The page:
Principal Software Engineer and the MySQL Replication Service Team Lead at
Oracle. My team is in charge of MySQL
Group Replication plugin.
Q: Before we dive
into Group Replication, could you tell us what MySQL replication is and why
it's such a popular feature for MySQL?
A: MySQL replication is a simple and effective way to spread
data among several servers, with three main goals:
1) Availability: we can avoid the issue of single
point of failure by replicating data to several locations.
2) Scalability: the application can serve more
requests by sending read operations to replicas and allowing the primary server
to handle only the write operations.
3) Overcome the single server limit: eventually all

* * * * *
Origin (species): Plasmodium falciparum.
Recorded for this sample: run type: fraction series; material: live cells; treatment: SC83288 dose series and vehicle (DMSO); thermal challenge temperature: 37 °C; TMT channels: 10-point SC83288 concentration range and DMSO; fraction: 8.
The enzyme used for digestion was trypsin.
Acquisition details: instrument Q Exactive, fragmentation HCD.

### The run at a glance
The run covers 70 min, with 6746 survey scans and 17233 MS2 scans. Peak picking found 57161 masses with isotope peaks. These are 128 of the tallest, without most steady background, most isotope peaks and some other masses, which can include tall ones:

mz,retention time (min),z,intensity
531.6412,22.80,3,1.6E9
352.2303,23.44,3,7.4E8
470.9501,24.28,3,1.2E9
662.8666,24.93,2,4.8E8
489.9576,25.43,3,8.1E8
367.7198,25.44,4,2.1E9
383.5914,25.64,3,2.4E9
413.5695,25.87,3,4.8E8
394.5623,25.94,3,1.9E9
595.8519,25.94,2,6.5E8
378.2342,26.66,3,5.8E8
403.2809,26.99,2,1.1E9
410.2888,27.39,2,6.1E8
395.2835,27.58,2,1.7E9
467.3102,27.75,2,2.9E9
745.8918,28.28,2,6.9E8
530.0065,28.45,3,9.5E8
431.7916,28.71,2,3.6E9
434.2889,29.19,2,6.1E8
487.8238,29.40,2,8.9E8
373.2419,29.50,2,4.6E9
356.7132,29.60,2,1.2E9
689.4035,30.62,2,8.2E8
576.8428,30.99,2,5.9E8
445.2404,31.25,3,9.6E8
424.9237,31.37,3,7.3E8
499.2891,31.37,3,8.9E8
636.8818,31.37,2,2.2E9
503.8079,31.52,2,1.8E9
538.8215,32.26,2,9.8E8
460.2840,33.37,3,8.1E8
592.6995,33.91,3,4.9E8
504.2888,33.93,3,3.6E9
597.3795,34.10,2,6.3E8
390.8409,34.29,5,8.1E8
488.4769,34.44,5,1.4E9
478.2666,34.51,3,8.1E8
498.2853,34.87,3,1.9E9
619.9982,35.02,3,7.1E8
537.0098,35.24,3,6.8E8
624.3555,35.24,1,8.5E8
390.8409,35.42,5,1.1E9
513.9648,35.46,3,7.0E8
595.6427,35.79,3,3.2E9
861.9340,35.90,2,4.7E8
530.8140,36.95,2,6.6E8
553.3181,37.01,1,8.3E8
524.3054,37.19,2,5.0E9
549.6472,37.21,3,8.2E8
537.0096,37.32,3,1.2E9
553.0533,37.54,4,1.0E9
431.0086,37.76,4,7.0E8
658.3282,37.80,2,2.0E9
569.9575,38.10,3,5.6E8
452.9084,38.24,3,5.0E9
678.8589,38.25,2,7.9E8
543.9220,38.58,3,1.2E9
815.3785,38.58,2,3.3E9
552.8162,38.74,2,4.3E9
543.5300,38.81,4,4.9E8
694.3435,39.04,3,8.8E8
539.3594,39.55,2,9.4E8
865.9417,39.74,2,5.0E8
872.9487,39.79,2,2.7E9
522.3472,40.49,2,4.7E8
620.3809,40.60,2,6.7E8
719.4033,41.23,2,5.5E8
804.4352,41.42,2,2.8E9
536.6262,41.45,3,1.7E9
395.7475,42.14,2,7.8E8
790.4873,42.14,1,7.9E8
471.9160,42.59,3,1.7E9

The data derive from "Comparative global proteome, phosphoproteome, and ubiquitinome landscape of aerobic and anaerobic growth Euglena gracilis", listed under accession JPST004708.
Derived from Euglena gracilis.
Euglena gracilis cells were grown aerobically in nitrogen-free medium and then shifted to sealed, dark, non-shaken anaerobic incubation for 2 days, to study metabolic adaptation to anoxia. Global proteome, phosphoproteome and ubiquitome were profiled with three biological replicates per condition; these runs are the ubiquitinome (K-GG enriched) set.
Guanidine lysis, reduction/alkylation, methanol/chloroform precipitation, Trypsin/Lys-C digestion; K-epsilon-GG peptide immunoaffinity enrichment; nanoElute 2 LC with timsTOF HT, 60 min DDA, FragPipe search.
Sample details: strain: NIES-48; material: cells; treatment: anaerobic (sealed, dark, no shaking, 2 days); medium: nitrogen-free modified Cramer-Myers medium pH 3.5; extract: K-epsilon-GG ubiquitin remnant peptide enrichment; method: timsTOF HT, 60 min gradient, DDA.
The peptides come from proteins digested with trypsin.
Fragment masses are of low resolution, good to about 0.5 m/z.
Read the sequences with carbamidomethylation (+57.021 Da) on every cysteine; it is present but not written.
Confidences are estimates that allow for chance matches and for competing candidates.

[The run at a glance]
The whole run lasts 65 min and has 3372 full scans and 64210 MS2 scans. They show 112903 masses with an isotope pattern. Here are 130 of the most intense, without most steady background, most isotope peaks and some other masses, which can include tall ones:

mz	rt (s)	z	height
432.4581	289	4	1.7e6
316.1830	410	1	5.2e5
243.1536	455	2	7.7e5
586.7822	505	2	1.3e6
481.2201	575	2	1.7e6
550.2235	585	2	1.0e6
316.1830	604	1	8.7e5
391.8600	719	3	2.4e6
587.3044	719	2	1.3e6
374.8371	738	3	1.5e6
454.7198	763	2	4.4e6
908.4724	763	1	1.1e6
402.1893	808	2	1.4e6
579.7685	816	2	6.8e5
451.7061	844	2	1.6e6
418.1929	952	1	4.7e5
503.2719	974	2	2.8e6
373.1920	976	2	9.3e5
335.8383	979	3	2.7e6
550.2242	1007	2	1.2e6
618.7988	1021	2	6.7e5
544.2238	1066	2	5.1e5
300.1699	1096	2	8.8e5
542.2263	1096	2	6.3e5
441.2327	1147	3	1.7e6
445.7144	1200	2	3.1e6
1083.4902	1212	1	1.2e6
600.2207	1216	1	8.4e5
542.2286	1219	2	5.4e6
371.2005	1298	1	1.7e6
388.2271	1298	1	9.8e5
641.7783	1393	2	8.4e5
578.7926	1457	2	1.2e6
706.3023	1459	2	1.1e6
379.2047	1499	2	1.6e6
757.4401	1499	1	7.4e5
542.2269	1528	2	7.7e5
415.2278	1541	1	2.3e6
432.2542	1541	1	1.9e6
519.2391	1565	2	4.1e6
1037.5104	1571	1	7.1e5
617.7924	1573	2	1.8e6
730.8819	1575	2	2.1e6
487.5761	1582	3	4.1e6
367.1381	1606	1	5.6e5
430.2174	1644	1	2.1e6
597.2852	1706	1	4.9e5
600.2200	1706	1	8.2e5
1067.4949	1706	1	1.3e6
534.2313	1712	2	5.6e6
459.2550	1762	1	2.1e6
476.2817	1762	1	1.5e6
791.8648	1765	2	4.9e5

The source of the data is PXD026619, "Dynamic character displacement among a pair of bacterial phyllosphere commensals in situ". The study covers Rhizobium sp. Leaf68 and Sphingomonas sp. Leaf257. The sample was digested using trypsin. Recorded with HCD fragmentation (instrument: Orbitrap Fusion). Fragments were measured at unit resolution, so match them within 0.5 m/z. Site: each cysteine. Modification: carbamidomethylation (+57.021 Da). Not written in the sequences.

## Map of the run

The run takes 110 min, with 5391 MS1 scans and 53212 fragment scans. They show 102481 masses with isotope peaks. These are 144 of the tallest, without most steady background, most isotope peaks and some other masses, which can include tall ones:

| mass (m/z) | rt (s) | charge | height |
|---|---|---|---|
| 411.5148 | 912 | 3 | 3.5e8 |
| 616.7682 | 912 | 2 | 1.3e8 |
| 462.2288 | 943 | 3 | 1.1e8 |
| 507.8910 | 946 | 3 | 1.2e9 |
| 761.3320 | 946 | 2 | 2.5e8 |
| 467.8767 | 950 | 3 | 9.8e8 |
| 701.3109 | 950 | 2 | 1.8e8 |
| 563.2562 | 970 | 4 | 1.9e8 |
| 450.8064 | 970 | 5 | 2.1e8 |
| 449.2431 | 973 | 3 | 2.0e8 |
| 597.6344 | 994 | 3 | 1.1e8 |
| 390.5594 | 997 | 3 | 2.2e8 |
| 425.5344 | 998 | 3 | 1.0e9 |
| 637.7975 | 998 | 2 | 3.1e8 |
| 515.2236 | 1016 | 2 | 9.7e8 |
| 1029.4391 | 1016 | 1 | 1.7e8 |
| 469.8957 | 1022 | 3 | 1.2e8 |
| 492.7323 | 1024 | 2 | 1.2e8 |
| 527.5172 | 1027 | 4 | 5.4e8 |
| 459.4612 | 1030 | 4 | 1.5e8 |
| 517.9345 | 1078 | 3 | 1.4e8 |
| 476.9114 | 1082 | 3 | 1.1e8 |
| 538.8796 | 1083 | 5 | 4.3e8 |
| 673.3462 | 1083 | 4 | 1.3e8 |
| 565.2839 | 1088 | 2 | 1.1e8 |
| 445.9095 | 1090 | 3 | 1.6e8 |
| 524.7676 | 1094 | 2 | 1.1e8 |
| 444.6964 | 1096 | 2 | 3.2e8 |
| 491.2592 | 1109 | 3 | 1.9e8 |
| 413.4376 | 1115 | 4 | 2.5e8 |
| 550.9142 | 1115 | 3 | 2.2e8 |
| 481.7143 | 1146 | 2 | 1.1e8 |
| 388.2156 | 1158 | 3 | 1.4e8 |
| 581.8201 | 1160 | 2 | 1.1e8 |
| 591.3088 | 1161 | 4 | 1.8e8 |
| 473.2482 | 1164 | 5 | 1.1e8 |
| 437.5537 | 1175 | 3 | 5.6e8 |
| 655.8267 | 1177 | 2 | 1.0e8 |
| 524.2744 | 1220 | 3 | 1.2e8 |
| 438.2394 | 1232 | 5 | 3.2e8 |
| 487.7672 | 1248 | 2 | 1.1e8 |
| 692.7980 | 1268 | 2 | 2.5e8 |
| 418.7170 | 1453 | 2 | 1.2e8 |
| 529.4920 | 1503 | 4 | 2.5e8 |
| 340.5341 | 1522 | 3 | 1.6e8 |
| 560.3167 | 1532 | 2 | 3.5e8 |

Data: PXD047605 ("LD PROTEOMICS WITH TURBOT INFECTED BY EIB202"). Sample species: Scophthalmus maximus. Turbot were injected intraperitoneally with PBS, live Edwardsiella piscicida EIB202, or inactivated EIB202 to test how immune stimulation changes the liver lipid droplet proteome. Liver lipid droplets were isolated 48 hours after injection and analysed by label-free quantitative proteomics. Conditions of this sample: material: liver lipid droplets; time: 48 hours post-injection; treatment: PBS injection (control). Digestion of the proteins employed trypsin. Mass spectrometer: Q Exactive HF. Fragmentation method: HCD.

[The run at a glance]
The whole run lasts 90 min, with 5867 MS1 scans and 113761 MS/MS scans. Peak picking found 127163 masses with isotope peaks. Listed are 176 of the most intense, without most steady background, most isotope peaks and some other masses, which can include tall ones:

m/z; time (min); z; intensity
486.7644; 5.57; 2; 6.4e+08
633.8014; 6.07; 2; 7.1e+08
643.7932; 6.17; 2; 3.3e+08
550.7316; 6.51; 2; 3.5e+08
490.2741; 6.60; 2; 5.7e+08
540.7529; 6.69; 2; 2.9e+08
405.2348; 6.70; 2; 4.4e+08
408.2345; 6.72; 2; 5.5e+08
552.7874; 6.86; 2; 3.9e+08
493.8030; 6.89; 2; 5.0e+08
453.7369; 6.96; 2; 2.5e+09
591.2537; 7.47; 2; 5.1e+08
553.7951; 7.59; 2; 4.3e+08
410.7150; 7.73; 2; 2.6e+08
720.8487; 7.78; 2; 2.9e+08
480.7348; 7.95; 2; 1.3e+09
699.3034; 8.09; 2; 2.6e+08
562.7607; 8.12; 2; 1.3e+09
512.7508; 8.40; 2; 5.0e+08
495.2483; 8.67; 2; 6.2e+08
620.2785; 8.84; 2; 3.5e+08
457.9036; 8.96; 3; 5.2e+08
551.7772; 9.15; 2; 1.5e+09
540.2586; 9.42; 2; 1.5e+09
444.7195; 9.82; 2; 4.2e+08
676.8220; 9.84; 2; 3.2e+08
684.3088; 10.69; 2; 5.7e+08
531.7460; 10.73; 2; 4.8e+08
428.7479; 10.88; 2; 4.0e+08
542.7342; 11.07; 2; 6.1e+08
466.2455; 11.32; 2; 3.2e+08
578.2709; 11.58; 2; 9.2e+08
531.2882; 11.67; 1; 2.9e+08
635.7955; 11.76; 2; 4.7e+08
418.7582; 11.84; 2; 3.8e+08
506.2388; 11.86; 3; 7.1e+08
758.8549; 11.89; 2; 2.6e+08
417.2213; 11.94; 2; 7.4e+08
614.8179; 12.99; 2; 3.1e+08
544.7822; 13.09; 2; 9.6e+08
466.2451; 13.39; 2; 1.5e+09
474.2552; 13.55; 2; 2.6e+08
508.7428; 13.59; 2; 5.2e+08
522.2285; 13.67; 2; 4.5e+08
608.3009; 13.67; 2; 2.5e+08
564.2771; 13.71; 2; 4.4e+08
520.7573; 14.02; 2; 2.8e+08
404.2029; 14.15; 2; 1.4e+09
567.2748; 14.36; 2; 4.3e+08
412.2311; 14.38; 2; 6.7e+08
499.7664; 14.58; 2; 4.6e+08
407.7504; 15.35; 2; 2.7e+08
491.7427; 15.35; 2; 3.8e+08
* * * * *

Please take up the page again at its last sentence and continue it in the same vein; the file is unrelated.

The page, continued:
big users will reach the point when their data no longer fits in a single
server. The solution is to shard data across multiple servers, and it needs
replication to take care of data flow for the sharding to operate effectively.
MySQL replication is very easy to
set up and it performs extremely well, so MySQL developers and DBAs love to use
this feature to scale out and to provide high availability for their MySQL
Q: What triggered the
development of MySQL Group Replication if the existing MySQL replication is
already a great solution?
A: MySQL replication is an asynchronous replication, so to
avoid confusion between the traditional MySQL replication and the new MySQL
Group Replication, I’ll call the existing MySQL replication “MySQL asynchronous
replication” moving forward.
As mentioned previously, many MySQL developers and DBAs use
MySQL asynchronous replication for scaling out—using the primary server to